Old sink, new taps
Today I finally had a chance to replace the faucets on the bathroom sink. The old faucets came attached to the basin; I paid about $25 for the well-used ensemble. When both faucets developed leaks, I fixed the cold one by taking the whole thing apart and replacing a rubber washer. But I couldn’t fix the hot tap, since one of its parts had been too badly mangled by someone who got to it before I did.
I bought a new set made under the comforting brand name “Kingston Brass” (tagline: The Tradition of Fine Brass). The instruction leaflet, with such gems as
“PROBLEM: Faucet is dirty. CAUSE: Caused by stubborn water spot”
“PROBLEM: Handles works backward. CAUSE: Handle install backward,”
did not inspire confidence.
New and old
Still, I had removed the hot water faucet some time ago and needed to make the sink usable again, so I proceeded with the installation. Everything went smoothly until I tightened the new plastic nut under the first faucet, replaced the water supply line, and turned it on. The nut would not hold the faucet in place on the irregularly shaped surface of the vintage sink. I took it apart again and installed the new faucet using the old nut and its conical, serrated washer. That did the trick.
The old washer, left (I have never seen a washer quite this grand) and its nut, center, versus the new plastic nut, right.
I repeated the steps on the cold faucet and completed the installation.
I will be amazed if this set lasts ten years. The old set lasted more than fifty. I’m keeping the old parts; maybe I can find someone who has the expertise and equipment necessary to drill out the mangled screw and retap the threads inside the valve.
Daisy Hinkle Garton loved her home so much that she was determined to ensure its preservation as a house museum after her death. Once in the countryside, Daisy’s farmstead–a Queen Anne house, neighbored by a second house and outbuildings on several acres–is uniquely visible and easy to visit, since Bloomington has expanded around it in every direction.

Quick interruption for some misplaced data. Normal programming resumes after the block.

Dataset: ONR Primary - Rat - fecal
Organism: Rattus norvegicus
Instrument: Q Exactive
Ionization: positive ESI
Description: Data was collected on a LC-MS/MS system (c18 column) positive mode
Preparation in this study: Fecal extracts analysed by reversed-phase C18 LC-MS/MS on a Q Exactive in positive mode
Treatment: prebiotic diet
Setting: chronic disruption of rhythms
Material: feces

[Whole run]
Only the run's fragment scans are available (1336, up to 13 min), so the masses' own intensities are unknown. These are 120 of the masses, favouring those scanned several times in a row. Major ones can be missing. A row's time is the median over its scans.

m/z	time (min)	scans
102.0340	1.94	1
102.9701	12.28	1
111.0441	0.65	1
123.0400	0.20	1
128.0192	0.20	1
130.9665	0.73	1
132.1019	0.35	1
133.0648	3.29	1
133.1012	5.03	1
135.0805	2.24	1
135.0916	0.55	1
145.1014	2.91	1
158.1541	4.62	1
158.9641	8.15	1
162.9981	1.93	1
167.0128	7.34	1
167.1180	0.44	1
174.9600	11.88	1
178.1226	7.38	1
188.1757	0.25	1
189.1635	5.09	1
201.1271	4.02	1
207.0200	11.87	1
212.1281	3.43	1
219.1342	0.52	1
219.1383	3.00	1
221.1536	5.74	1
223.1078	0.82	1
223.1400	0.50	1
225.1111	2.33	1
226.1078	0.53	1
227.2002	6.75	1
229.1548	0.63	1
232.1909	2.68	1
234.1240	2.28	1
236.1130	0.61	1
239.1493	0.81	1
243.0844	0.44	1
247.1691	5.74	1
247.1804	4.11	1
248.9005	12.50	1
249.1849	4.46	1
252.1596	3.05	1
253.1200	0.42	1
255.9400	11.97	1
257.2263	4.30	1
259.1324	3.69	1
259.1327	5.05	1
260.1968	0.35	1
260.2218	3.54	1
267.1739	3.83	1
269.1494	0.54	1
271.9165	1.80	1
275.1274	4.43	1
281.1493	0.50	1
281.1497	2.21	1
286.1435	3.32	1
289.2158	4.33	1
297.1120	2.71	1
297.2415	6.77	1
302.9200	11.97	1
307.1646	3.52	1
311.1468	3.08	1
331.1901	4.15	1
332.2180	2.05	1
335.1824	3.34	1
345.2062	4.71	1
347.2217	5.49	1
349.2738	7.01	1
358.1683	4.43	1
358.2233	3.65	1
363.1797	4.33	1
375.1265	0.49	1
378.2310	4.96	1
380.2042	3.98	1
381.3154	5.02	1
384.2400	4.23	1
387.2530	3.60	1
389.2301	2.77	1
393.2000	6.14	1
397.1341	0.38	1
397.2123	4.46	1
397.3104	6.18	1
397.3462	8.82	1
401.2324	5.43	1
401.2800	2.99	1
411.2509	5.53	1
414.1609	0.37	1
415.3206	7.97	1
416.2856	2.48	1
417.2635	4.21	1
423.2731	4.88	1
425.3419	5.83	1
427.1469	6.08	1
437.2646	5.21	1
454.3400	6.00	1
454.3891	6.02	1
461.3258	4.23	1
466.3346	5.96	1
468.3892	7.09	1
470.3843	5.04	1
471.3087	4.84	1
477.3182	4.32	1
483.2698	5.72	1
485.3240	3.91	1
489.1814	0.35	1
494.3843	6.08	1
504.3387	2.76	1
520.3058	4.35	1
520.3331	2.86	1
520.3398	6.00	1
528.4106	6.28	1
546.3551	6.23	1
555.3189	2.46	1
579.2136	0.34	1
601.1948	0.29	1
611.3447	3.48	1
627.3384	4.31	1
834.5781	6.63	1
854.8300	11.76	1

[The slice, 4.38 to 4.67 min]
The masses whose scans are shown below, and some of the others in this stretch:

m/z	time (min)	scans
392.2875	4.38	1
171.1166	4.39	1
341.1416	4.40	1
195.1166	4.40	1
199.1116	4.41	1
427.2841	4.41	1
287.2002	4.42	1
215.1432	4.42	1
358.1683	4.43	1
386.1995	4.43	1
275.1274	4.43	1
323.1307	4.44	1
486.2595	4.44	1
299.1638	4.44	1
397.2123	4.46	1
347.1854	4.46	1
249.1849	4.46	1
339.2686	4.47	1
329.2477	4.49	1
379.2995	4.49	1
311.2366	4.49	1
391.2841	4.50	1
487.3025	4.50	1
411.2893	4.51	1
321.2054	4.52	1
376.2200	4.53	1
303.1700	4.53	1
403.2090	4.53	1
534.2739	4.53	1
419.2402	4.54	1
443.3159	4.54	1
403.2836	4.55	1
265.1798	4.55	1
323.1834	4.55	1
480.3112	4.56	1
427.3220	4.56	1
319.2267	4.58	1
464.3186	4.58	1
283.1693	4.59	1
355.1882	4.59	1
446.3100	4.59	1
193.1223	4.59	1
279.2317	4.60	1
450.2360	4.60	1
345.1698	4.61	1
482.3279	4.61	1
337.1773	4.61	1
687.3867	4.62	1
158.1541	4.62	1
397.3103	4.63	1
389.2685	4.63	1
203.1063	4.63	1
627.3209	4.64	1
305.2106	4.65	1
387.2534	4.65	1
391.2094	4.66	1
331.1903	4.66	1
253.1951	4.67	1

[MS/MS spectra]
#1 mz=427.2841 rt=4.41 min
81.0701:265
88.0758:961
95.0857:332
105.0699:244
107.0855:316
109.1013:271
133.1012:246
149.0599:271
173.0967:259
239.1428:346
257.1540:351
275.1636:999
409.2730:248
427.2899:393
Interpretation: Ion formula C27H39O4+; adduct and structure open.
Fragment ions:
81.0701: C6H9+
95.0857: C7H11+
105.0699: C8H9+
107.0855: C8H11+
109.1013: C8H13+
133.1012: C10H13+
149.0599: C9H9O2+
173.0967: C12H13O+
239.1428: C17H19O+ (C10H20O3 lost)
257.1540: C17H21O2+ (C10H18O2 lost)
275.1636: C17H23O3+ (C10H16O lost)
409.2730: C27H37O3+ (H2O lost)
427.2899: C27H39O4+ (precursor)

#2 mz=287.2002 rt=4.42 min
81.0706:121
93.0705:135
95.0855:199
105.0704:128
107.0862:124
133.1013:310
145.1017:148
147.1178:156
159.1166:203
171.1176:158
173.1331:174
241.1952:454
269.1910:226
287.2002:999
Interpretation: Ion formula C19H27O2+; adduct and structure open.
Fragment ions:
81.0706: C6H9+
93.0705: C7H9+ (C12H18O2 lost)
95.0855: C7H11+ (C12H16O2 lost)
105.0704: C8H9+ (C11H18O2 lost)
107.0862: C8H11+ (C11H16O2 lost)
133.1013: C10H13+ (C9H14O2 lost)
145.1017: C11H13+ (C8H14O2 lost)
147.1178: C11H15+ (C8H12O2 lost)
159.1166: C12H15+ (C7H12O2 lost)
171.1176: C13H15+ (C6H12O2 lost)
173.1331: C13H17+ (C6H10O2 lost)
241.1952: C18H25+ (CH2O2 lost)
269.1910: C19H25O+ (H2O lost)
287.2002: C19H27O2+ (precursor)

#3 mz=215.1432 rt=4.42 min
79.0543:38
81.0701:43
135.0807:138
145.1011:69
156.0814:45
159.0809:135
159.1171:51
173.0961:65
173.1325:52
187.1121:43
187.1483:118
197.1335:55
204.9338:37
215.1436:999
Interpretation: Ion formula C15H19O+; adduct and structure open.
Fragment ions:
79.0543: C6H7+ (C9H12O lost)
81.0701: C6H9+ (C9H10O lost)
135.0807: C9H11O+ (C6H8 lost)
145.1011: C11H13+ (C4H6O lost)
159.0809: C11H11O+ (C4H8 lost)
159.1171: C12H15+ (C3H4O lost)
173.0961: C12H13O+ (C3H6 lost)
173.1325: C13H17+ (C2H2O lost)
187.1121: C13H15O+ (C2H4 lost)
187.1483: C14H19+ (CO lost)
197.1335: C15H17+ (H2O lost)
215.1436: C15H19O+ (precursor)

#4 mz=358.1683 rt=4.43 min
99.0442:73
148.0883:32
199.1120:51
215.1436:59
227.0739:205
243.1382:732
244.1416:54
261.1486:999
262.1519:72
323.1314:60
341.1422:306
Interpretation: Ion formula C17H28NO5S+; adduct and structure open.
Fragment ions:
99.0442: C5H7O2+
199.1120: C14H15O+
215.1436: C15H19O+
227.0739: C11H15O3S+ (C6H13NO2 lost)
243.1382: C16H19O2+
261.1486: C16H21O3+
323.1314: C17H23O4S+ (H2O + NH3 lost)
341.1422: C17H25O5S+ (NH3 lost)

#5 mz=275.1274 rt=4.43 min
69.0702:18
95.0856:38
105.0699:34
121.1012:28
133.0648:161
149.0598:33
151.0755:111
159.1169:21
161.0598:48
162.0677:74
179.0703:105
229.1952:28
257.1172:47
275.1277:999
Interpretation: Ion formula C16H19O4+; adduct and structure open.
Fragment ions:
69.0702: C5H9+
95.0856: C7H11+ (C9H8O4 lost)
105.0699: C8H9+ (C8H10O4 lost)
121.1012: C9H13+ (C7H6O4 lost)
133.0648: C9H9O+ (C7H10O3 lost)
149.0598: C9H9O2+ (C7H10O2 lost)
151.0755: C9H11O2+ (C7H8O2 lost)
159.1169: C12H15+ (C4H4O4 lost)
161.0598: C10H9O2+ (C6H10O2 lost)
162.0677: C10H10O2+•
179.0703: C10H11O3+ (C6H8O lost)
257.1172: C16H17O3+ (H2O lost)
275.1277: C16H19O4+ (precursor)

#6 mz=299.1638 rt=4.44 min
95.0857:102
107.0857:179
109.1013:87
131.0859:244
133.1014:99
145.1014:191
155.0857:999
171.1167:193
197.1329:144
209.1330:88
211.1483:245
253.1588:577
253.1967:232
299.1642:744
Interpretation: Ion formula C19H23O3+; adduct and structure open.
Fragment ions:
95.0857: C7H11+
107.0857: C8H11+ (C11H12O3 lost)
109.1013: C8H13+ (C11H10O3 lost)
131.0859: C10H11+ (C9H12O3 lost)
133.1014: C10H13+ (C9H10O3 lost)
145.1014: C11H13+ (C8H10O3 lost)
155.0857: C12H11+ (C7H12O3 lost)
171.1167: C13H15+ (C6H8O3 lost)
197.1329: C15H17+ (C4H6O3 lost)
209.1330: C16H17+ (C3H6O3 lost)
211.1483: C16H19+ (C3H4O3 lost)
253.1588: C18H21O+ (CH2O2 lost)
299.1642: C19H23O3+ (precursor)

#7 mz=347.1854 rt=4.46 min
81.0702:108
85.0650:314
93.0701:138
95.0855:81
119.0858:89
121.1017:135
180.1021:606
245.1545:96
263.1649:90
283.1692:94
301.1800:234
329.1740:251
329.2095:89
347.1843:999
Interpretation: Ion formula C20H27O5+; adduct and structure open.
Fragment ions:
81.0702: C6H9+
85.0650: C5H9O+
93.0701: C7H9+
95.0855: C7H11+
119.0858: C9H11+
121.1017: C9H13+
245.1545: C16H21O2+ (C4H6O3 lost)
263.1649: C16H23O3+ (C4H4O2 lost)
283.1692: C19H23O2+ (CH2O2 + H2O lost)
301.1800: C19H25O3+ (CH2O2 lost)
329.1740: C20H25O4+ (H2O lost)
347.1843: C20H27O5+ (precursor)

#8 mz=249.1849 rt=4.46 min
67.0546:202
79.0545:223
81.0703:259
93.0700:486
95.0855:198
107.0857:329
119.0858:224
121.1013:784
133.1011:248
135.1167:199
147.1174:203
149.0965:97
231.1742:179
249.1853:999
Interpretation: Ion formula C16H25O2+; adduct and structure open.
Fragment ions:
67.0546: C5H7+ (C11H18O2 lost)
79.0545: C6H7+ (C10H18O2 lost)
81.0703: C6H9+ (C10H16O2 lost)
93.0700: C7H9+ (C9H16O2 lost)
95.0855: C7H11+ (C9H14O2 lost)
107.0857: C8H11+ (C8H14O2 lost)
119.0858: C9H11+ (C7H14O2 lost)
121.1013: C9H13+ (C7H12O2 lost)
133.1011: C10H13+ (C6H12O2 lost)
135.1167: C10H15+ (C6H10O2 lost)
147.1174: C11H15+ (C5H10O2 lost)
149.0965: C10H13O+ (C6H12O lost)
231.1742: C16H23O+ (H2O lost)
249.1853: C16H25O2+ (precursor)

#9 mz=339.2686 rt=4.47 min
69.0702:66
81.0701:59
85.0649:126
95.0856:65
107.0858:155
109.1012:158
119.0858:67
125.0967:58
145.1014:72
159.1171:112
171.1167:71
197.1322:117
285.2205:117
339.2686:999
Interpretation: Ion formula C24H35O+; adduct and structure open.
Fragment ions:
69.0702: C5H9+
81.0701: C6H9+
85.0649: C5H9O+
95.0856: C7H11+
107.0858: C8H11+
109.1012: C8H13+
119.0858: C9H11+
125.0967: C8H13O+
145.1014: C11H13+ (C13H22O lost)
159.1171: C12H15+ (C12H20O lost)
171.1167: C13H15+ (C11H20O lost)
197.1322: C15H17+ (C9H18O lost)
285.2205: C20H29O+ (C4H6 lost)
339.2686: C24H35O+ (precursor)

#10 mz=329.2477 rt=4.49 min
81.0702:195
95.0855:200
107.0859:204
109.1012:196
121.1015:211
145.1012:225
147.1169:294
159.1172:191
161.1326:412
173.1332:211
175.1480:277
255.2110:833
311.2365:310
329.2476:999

Daisy left her home to Bloomington Restorations, Inc., a nonprofit foundation for historic preservation in Monroe County that now calls the farmstead home.
A lovely, short film about the Hinkle-Garton Farmstead has recently been produced by Michael Johnson.
Photographs of the farmstead also appear in a forthcoming volume of essays on historic preservation that includes a piece co-authored by longtime Bloomington Restorations board member Donald Granbois and Executive Director Steve Wyatt.
The Indiana Landmarks Center, Indianapolis
Join us at the spectacular offices of the Indiana Landmarks Foundation on Thursday, May 9 for a public presentation and book signing related to A Home of Her Own.
Reception begins at 5:30 p.m., with talk at 6 and book signing at 7.
Persimmons have been dropping early this year, thanks to the drought. While mowing today–for the first time since about June–I stopped to collect fallen fruit from around the tree. The search for treasure hidden amid tall grass and clover put me in mind of an Easter egg hunt.
There are already several batches of persimmon pulp in the freezer, ready for cold-weather baking. Pulping is a labor-intensive process involving a hand-operated mill.
When it’s time to bake, I use my favorite recipe–the one that first introduced me to persimmon pudding. The recipe comes from the grandmother of a friend who originally misinterpreted the “1 t of salt” to mean a tablespoonful. The saltiness of that original pudding only added to the dish’s exotically Midwestern character on those first occasions when I tasted it. Although my friend eventually confirmed that the “t” meant “teaspoon,” the less-salty pudding remains a quintessentially Midwestern treat.